Wearable technology is breaking through as the latest tool in sports to help Olympic athletes prepare by tracking and conducting analytics, creating augmented reality training and 3D modeling, and measuring vitals and performance to push athletes beyond their limit and prevent injuries. Wearable technology began to be widely implemented in the Olympics of Rio de Janeiro in 2016 and since then has been on the rise. The debate on just how much technology should be accepted has been heating up with new terms like technological doping being a sign of how the issue controversially affects the spirit of the Olympics.
Companies leading the global wearable sports technology market include IBM, Ericsson, Cisco, Apple, Xiaomi, Oracle, LG, Samsung, Fitbit and Huawei, among others. These companies are marketing and selling a wide array of sports technology from drones to big data analytics, artificial intelligence AI, wearable devices, video assistance coaching systems, and complex systems tailor-made for different sports clients. With the Olympics now underway in Japan, a country known for its cutting-edge innovations, a new wave of sports technology is widely in use.
As part of their Tokyo Olympics Coverage South China Morning Post reported how Olympic sports athletes are using different kinds of wearable sports technology for different goals. For example, intelligent clothing and sports gear are designed to increase performance, regulate temperature and endurance. Wearable microelectromechanical systems record and transmit big data like vital signs, positions, and movements, and more complex systems that combine wearable devices with GPS, cloud computing, slow-motion cameras, and artificial intelligence are used for coaching analytics. Then there are the Olympic cyclists using augmented reality glasses that monitor vital rates and create high fidelity simulations of the actual track that they will be cycling in Japan. Or the swimmers training using starting blocks and high-speed cameras as well as wearable tech which measures forces and movement and deciphers biomechanical patterns.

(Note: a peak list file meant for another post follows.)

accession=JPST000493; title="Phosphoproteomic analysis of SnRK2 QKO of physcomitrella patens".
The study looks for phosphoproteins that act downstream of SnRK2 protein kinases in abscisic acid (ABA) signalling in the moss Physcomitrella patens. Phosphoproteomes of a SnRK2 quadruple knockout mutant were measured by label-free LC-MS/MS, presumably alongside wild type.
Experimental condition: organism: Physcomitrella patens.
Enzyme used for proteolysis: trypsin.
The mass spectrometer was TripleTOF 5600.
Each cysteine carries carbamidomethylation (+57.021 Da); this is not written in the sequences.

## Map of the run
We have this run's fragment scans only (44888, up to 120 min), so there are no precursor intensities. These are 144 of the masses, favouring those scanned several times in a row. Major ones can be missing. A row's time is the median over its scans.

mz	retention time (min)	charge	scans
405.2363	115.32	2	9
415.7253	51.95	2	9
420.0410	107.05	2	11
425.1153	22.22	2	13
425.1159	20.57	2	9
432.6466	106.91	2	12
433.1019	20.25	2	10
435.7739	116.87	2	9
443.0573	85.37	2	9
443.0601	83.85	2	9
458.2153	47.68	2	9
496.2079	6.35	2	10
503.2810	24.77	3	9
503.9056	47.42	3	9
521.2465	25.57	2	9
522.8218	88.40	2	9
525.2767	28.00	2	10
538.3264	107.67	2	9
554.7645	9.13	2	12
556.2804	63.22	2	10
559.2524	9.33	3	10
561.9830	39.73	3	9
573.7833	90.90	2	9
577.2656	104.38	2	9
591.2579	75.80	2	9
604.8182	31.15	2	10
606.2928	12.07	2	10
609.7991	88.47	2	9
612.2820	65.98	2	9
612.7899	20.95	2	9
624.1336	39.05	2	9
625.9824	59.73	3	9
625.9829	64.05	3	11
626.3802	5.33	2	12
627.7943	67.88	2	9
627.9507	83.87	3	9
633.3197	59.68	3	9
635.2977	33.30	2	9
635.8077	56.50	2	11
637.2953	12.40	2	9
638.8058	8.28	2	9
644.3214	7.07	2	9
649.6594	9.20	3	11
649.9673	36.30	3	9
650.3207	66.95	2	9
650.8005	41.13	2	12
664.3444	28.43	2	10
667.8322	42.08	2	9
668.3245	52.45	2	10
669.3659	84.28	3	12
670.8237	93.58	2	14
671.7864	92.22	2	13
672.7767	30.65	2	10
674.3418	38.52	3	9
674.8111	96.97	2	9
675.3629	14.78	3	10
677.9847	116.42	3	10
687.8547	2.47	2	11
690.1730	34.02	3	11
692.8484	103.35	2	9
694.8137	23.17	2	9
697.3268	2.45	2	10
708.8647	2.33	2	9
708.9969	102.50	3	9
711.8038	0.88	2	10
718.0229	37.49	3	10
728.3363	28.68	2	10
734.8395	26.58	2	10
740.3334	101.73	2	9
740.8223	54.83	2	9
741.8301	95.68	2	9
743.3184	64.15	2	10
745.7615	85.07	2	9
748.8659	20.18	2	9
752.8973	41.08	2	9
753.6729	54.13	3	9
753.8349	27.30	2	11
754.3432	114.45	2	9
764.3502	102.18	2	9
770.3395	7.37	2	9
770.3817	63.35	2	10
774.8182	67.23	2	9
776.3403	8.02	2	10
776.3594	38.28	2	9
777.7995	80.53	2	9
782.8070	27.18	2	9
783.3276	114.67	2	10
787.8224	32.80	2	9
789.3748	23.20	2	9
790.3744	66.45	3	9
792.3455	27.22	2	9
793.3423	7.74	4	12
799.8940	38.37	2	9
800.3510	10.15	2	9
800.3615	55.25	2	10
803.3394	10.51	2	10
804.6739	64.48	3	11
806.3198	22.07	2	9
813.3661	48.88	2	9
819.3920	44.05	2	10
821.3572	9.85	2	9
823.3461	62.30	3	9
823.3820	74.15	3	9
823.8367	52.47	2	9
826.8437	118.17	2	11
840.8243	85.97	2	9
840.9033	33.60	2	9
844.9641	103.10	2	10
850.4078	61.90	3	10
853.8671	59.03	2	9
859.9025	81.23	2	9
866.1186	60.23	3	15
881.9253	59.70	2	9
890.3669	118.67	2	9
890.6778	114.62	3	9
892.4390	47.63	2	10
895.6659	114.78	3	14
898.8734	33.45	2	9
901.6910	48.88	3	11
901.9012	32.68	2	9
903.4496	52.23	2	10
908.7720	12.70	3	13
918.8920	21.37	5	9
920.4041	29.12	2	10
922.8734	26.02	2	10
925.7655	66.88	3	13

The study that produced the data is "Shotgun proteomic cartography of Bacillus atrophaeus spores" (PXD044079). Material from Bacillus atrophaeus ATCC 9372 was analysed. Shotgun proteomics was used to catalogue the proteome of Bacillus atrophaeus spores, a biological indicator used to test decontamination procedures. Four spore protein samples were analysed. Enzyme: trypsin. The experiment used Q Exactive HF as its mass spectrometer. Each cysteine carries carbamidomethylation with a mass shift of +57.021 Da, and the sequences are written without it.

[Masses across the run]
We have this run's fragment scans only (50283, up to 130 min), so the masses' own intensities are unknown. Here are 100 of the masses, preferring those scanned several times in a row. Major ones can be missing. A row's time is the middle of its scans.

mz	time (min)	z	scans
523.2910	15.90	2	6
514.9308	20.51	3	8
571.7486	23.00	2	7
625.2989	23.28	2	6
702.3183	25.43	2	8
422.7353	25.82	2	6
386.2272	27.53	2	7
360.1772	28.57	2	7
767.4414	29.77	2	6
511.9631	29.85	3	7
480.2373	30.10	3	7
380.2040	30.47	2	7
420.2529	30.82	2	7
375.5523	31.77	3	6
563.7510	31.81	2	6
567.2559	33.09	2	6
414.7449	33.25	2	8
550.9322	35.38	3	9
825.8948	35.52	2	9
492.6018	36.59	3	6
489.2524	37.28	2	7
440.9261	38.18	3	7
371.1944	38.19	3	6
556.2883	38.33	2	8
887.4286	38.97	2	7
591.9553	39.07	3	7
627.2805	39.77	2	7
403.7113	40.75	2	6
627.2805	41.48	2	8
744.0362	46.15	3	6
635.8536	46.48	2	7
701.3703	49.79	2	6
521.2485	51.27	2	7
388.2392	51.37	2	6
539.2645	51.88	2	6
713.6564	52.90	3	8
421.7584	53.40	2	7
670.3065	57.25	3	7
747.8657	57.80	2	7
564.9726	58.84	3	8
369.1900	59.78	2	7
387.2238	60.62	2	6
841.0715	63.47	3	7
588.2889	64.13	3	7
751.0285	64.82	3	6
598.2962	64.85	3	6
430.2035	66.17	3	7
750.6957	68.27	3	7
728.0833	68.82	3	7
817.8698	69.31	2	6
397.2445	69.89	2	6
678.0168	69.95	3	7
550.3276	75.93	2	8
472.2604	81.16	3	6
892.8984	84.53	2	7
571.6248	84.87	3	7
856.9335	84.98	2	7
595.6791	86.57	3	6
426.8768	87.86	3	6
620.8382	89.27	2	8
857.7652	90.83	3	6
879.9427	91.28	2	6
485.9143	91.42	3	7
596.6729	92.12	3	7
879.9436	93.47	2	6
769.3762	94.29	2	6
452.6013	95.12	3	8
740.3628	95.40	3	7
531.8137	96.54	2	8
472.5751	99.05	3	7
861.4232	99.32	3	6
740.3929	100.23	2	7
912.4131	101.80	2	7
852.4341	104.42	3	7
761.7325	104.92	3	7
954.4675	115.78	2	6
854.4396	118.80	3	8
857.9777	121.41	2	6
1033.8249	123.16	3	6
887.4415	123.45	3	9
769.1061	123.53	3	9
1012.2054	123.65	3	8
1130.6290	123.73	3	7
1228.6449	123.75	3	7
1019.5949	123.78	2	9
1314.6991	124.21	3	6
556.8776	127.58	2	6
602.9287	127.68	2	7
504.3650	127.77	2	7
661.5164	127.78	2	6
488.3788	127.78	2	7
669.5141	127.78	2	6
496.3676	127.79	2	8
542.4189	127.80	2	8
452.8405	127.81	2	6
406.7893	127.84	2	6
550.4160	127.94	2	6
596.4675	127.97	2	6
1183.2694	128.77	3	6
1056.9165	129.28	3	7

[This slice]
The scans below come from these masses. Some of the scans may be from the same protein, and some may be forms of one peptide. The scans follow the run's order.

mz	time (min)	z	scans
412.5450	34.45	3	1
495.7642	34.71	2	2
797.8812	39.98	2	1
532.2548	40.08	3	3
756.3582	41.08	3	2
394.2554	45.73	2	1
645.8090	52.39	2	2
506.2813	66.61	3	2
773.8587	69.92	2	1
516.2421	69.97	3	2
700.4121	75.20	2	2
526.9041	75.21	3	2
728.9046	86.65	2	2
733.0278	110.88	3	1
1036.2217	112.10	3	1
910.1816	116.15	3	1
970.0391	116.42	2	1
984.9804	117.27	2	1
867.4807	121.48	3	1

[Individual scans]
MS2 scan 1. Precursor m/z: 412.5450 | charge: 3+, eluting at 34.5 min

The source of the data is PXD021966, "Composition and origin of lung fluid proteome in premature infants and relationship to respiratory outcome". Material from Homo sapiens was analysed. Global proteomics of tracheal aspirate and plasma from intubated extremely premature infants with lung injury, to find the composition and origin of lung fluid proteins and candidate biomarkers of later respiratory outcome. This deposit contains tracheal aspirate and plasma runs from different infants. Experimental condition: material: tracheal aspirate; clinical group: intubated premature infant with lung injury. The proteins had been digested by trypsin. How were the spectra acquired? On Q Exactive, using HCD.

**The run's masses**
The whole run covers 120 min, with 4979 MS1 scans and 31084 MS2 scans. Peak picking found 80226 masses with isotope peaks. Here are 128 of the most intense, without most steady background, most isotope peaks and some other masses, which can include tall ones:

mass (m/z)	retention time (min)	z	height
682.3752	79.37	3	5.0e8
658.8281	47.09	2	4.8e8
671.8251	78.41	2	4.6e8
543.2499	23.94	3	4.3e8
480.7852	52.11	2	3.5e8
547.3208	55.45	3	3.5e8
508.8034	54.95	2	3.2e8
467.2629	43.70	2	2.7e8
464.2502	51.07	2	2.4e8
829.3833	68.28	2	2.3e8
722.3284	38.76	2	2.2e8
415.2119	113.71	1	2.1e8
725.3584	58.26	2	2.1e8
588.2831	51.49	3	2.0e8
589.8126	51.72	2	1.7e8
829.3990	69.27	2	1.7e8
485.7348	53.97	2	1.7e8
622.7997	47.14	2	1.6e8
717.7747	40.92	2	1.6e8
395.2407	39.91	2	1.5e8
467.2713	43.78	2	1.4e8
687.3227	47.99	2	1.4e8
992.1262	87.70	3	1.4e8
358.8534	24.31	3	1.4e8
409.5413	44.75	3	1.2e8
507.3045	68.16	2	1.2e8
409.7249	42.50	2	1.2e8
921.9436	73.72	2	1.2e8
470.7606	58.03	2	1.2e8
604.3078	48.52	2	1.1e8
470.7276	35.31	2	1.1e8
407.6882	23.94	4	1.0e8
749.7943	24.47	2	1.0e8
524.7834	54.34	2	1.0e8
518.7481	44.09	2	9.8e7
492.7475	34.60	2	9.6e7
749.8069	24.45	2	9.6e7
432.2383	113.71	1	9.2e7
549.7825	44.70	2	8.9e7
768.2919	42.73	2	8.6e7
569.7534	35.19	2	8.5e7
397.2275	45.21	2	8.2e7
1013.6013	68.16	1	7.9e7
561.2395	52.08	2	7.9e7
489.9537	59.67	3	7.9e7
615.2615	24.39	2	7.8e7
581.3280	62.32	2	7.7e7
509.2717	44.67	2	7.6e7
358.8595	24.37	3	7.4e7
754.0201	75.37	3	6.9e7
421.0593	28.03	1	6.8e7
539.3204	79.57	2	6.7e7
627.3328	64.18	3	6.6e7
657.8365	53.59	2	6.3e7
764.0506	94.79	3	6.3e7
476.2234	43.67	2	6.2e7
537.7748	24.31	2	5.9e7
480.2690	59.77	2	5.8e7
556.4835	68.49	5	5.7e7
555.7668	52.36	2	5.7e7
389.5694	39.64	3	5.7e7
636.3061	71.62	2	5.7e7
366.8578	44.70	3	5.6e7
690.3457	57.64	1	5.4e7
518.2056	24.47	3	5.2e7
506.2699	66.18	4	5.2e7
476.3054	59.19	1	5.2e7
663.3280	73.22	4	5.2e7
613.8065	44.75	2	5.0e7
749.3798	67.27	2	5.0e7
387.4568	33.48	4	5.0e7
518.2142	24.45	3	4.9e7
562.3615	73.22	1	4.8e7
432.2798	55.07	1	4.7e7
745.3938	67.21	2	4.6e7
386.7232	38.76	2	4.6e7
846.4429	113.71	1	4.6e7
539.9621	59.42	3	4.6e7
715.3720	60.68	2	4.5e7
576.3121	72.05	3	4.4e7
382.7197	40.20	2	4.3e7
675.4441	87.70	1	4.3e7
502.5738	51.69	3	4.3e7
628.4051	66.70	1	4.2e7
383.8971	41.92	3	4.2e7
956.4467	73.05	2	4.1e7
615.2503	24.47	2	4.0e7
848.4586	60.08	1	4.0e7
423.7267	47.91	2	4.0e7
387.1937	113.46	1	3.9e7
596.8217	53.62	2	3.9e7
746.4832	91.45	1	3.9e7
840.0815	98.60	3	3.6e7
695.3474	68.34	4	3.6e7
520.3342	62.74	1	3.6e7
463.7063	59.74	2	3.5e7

Not to mention, force-sensing resistors have been embedded into sport’s shoes, used by a wide range of Olympics sports teams, from running to volleyball, to deliver a continuous stream of data throughout the entire training sessions, from jump to sprints, and more. Shoes like Nike’s famous Vaporfly, high-tech Speedo swimsuits, Team USA’s Olympic flagbearers air-cool jackets, and medication devices like the one developed by Gopichand for the Olympic Team of India to meditate, focus and relax add to the list of latest innovations helping athletes give 100-percent during Tokyo’s Olympic games.
Inside The Tech Tools Used For Training
According to the South China Morning Post, several Olympic teams are using wearable technology. China’s Olympic athletes are working out with the assistance of the Hong Kong Sports Institute using antigravity treadmills and riding indoor training bikes heavily connected to all kinds of monitoring programs that measure stamina, intensity, and other metrics. Irish diver Oliver Dingley uses a complex video analytics system when training in the pool to constantly monitor and adjust diving style and form. The Kenya Volleyball team is among those using GPS devices, coaches use the data to prevent injury and create different training for different athletes. The Japanese baseball team is also heavily plugged into analytics and wearables. Chinese tech giant Alibaba Group and US chipmaker Intel partnered to run a 3D athlete tracking system that allows coaches to probe into every minute movement of their Olympic athletes, the system uses AI to understand biomechanics and the movement of athletes. The goal of all teams, coaches, and athletes is to push beyond sports performance to new all-time highs.
Today, simple versions of what Olympic sports athletes use can be bought online. Fitbit’s Luxe fitness tracker sells for $149.95 and the Apple Watch goes for $399. Athletes, and Olympic athletes especially, will make use of any available edge and advantage they can get their hands on to increase their performance. From how they eat, to how, when, and where they train, and what their mindset is. Given the obvious benefits that sports wearable technology has to offer, it is no surprise that its use has increased and been embraced by athletes around the world.